“No bird soars too high if he soars with his own wings.”
There are many fascinating things about these amazingly weird looking birds; a couple of them are pretty obvious their colorful and in some species huge casques and large bills. The other one, which is not so obvious, but very interesting, is their breeding behavior or more particularly their nesting habits.
When you see a hornbill, the first thing you notice is the brilliant colors of the birds, but in reality if you pay attention, the plumage of the hornbill is generally black or white or a combination of both resulting in gray, brown or cream feathers.
The bright and extravagant colors that we seem to notice right away are from the bare parts. The large bill, the casque that’s placed on top of it, the bare skin around the eyes, the naked throat, the eyelids or the eyes themselves can be colored red, orange, yellow, blue, green, brown, black or white. The colors are sometimes displayed as large solid areas, or as intricate patterns. On the bill and casque, the patterns can be enhanced by a series of ridges or grooves, which are used to determine the age and sex of the animal, while, on the throat, they can be presented as small patches of wrinkled skin or, in some species, cover an inflated pouch.
So where do those colors come from? Well, they come from a secretion produced by the uropygial gland that consists of a complex mixture of waxes, (Jacob and Ziswiler 1982) and it is used as a cosmetic or makeup. Indeed several (eight out of 54) species of hornbill (the Asiatic genera Buceros , Aceros , Penelopides , and Rhinoplax ) produce a colored uropygial gland secretion, which they elaborately preen onto their plumage and casque, changing their color (Kemp 2001). The secretion ranges from yellow to red depending on the species, probably through the presence of carotenoids (Vevers 1964). These oxidize quickly, causing the colors to fade, so frequent reapplication is required to maintain the coloration (Vevers 1964). Apparently only adult (sexually mature) birds develop the coloration, and there is substantial individual variation in the degree of coloration. Like many of the mysteries surrounding the hornbills, the function of cosmetic color changes is unknown although it has been hypothesized that they may enhance sexual attractiveness or reduce conspicuousness to predators (Montgomerie 2006b; Delhey et al. 2007).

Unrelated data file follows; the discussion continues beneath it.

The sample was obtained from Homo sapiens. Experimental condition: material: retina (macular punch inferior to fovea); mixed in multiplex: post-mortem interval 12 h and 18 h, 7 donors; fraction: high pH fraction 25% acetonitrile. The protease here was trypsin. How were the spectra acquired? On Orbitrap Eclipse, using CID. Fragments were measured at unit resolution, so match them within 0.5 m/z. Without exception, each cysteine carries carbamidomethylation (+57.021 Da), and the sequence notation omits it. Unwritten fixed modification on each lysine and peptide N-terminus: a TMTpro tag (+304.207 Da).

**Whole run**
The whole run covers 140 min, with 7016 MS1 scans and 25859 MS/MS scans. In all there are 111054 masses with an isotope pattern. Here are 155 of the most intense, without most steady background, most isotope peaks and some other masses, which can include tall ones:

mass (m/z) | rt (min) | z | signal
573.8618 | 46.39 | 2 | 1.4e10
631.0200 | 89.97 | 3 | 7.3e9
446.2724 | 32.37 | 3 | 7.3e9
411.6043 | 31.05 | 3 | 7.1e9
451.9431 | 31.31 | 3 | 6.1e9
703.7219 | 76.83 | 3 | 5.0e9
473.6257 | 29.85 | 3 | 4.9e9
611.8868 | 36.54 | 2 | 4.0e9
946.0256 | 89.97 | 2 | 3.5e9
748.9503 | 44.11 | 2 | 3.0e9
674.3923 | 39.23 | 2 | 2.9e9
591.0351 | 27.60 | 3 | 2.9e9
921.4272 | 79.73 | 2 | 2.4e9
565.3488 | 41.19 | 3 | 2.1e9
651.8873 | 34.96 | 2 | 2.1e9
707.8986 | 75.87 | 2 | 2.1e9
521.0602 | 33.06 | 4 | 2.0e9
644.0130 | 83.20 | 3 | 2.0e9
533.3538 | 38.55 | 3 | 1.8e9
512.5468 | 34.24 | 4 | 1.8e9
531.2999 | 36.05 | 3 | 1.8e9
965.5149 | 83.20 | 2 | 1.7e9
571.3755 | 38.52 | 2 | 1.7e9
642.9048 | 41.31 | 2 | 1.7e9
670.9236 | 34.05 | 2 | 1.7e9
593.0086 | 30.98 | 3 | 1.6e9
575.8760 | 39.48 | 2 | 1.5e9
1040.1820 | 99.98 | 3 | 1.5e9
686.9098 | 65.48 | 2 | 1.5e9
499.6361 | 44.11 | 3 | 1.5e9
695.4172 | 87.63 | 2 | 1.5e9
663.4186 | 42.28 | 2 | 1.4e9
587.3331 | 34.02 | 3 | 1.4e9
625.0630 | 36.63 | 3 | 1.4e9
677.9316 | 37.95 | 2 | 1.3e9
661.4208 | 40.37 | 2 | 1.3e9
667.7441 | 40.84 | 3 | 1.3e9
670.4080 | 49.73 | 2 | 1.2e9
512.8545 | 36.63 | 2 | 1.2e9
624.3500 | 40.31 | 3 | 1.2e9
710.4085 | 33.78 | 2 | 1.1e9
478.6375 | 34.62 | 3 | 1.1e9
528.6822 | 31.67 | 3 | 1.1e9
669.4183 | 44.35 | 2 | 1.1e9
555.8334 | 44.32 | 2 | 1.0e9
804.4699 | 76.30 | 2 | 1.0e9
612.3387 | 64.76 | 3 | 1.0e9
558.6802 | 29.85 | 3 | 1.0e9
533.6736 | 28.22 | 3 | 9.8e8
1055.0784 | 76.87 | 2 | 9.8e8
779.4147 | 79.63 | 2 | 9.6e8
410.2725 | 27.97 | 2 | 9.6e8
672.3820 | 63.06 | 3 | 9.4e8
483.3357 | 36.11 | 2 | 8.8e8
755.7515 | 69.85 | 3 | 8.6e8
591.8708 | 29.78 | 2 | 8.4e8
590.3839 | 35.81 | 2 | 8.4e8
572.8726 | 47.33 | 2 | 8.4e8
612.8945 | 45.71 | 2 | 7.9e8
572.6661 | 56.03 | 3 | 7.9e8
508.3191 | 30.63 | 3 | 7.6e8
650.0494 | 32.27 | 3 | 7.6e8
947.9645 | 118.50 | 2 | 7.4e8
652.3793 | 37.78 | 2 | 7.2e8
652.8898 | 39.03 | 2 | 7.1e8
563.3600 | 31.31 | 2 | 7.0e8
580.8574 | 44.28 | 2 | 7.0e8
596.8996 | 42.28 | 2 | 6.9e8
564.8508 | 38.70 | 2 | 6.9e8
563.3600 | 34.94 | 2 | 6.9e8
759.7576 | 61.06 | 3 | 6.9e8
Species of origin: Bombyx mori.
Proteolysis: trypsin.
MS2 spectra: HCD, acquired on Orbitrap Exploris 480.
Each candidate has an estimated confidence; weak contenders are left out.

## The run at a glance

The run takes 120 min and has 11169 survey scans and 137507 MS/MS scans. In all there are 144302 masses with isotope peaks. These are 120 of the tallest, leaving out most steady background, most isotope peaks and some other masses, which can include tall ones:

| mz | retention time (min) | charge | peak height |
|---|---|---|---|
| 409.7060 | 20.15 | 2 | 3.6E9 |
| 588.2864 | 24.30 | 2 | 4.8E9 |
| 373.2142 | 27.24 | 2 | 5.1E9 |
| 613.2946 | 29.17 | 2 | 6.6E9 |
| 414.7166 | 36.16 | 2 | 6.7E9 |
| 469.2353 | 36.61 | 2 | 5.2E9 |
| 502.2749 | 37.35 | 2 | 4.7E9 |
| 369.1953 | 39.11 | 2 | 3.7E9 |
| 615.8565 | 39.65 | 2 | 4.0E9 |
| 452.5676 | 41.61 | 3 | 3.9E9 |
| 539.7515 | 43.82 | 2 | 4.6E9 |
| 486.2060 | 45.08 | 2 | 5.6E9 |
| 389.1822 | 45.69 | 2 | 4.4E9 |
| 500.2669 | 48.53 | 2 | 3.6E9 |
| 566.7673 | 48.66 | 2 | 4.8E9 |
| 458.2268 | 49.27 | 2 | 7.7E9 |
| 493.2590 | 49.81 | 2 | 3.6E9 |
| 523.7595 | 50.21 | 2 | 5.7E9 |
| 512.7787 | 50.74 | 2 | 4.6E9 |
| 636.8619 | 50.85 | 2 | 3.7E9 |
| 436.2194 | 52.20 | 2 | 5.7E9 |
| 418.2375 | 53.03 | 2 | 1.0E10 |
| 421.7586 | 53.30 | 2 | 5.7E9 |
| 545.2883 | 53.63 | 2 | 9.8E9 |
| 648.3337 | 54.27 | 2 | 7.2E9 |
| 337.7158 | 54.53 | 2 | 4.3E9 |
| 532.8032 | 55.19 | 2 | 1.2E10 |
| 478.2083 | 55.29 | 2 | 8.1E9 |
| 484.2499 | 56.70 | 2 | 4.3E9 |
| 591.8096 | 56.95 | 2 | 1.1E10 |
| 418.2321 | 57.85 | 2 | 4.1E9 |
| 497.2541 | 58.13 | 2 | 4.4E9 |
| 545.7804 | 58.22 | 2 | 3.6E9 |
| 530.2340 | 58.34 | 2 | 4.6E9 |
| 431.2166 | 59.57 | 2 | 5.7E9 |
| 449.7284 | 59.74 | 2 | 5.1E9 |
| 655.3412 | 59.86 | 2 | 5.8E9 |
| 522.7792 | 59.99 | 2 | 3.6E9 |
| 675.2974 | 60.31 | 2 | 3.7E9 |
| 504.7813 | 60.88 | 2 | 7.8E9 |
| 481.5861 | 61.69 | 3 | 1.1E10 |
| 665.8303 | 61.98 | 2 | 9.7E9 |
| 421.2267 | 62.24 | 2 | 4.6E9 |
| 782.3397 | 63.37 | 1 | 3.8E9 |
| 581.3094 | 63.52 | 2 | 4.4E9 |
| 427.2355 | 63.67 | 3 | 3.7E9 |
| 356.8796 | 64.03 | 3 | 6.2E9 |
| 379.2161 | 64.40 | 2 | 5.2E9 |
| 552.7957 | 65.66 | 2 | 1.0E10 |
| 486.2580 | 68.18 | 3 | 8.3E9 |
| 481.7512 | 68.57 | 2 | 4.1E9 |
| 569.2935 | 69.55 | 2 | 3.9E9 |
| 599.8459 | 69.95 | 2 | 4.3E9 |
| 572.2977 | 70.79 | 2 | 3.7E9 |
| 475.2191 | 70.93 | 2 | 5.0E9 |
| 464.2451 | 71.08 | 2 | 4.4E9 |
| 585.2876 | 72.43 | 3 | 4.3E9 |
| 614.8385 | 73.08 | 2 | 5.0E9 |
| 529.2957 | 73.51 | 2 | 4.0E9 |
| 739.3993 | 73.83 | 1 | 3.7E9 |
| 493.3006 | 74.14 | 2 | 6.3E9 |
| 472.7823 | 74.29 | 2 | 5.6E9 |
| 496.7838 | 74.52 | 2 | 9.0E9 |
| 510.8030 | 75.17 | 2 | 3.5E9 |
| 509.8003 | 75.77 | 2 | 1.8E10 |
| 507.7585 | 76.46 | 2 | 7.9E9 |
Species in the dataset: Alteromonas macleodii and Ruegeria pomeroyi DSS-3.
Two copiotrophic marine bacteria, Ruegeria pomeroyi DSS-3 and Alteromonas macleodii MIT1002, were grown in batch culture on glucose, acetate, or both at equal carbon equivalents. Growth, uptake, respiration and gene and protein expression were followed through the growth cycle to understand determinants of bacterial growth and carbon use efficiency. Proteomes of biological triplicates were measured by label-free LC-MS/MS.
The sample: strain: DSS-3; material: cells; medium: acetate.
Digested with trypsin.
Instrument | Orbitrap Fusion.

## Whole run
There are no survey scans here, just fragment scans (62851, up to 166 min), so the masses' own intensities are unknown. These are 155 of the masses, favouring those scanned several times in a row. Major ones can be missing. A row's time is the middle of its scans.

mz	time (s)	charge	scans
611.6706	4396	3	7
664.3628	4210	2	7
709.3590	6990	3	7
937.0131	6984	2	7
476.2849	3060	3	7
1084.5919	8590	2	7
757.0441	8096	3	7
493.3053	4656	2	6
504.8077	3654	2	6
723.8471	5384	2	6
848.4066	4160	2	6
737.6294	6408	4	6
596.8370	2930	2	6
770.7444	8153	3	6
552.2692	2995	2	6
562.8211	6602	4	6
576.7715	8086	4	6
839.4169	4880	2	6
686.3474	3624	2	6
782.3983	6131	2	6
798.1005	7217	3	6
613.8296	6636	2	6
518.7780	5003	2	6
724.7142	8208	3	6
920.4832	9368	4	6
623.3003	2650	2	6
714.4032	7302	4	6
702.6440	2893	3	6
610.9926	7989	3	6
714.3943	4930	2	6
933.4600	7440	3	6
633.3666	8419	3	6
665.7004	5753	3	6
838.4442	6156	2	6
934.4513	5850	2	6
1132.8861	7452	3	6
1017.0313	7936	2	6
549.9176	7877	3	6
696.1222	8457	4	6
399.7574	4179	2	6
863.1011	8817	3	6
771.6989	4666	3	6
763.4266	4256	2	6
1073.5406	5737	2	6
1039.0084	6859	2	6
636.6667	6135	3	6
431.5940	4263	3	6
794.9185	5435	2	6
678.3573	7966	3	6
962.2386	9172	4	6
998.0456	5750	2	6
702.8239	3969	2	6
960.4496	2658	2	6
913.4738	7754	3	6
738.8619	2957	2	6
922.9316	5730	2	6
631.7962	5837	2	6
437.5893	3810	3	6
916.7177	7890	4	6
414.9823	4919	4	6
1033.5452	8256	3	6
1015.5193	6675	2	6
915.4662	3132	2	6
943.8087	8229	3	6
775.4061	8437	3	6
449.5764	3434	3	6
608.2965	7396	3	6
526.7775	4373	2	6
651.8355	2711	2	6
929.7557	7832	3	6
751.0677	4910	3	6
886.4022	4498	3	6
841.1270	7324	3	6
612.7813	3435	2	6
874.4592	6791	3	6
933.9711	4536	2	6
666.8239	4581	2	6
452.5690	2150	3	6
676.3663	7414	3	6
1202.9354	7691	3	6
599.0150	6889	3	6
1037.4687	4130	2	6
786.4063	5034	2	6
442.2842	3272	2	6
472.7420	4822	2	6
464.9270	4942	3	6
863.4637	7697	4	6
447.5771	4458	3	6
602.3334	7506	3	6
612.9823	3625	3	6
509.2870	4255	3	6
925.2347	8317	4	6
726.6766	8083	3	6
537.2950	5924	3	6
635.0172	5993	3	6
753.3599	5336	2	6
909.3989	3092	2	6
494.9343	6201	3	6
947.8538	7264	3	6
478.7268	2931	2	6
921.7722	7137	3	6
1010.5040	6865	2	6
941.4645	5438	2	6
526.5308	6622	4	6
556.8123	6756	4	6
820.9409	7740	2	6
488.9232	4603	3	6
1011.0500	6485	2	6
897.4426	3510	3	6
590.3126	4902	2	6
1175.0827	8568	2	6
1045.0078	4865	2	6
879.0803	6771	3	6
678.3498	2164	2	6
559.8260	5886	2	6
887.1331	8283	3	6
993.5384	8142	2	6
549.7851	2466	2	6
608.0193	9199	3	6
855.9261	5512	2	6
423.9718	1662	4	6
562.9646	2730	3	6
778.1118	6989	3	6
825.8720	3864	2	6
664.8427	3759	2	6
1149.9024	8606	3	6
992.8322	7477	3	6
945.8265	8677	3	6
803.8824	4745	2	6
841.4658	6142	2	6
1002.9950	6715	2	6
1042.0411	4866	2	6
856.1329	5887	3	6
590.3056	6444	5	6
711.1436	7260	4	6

The large bill varies among species, from being relatively short and deep to being long and slender. It is always decurved in shape, but the degree of curvature varies. The bill is also deeper than it is wide, at least at the base, and as we will see later it plays an important role during the breeding season. In addition, the bill is used to chisel off bark, and the mass of the casque may increase the bill’s momentum, like a weighted digging stick.
The casque on the top of the bill is a structure that is unique to the hornbills, and one which shows the diversity of forms among the members of the family. It can be a low ridge running almost to the tip of the bill, or a large casque, that develops as a hollow structure from the outer keratin covering of the jaw. In its most extreme form, like in the Black-casqued Hornbill (Ceratogymna atrata) or in the Yellow-casqued Hornbill (Ceratogymna elata) it becomes a large hollow cylinder.
There are many theories as what exactly would be the function of such a prominent casque. It probably has multiple functions, like a resonating chamber, enhancing the resonance of the syringeal membranes which could perhaps account for the loud nasal calls of several large hornbill species. But the most obvious seems to be related to competition between members of the same sex, a theory that seems to be supported by aerial casque-butting contests between rival males.
What About the Hornbill’s Breeding Habits?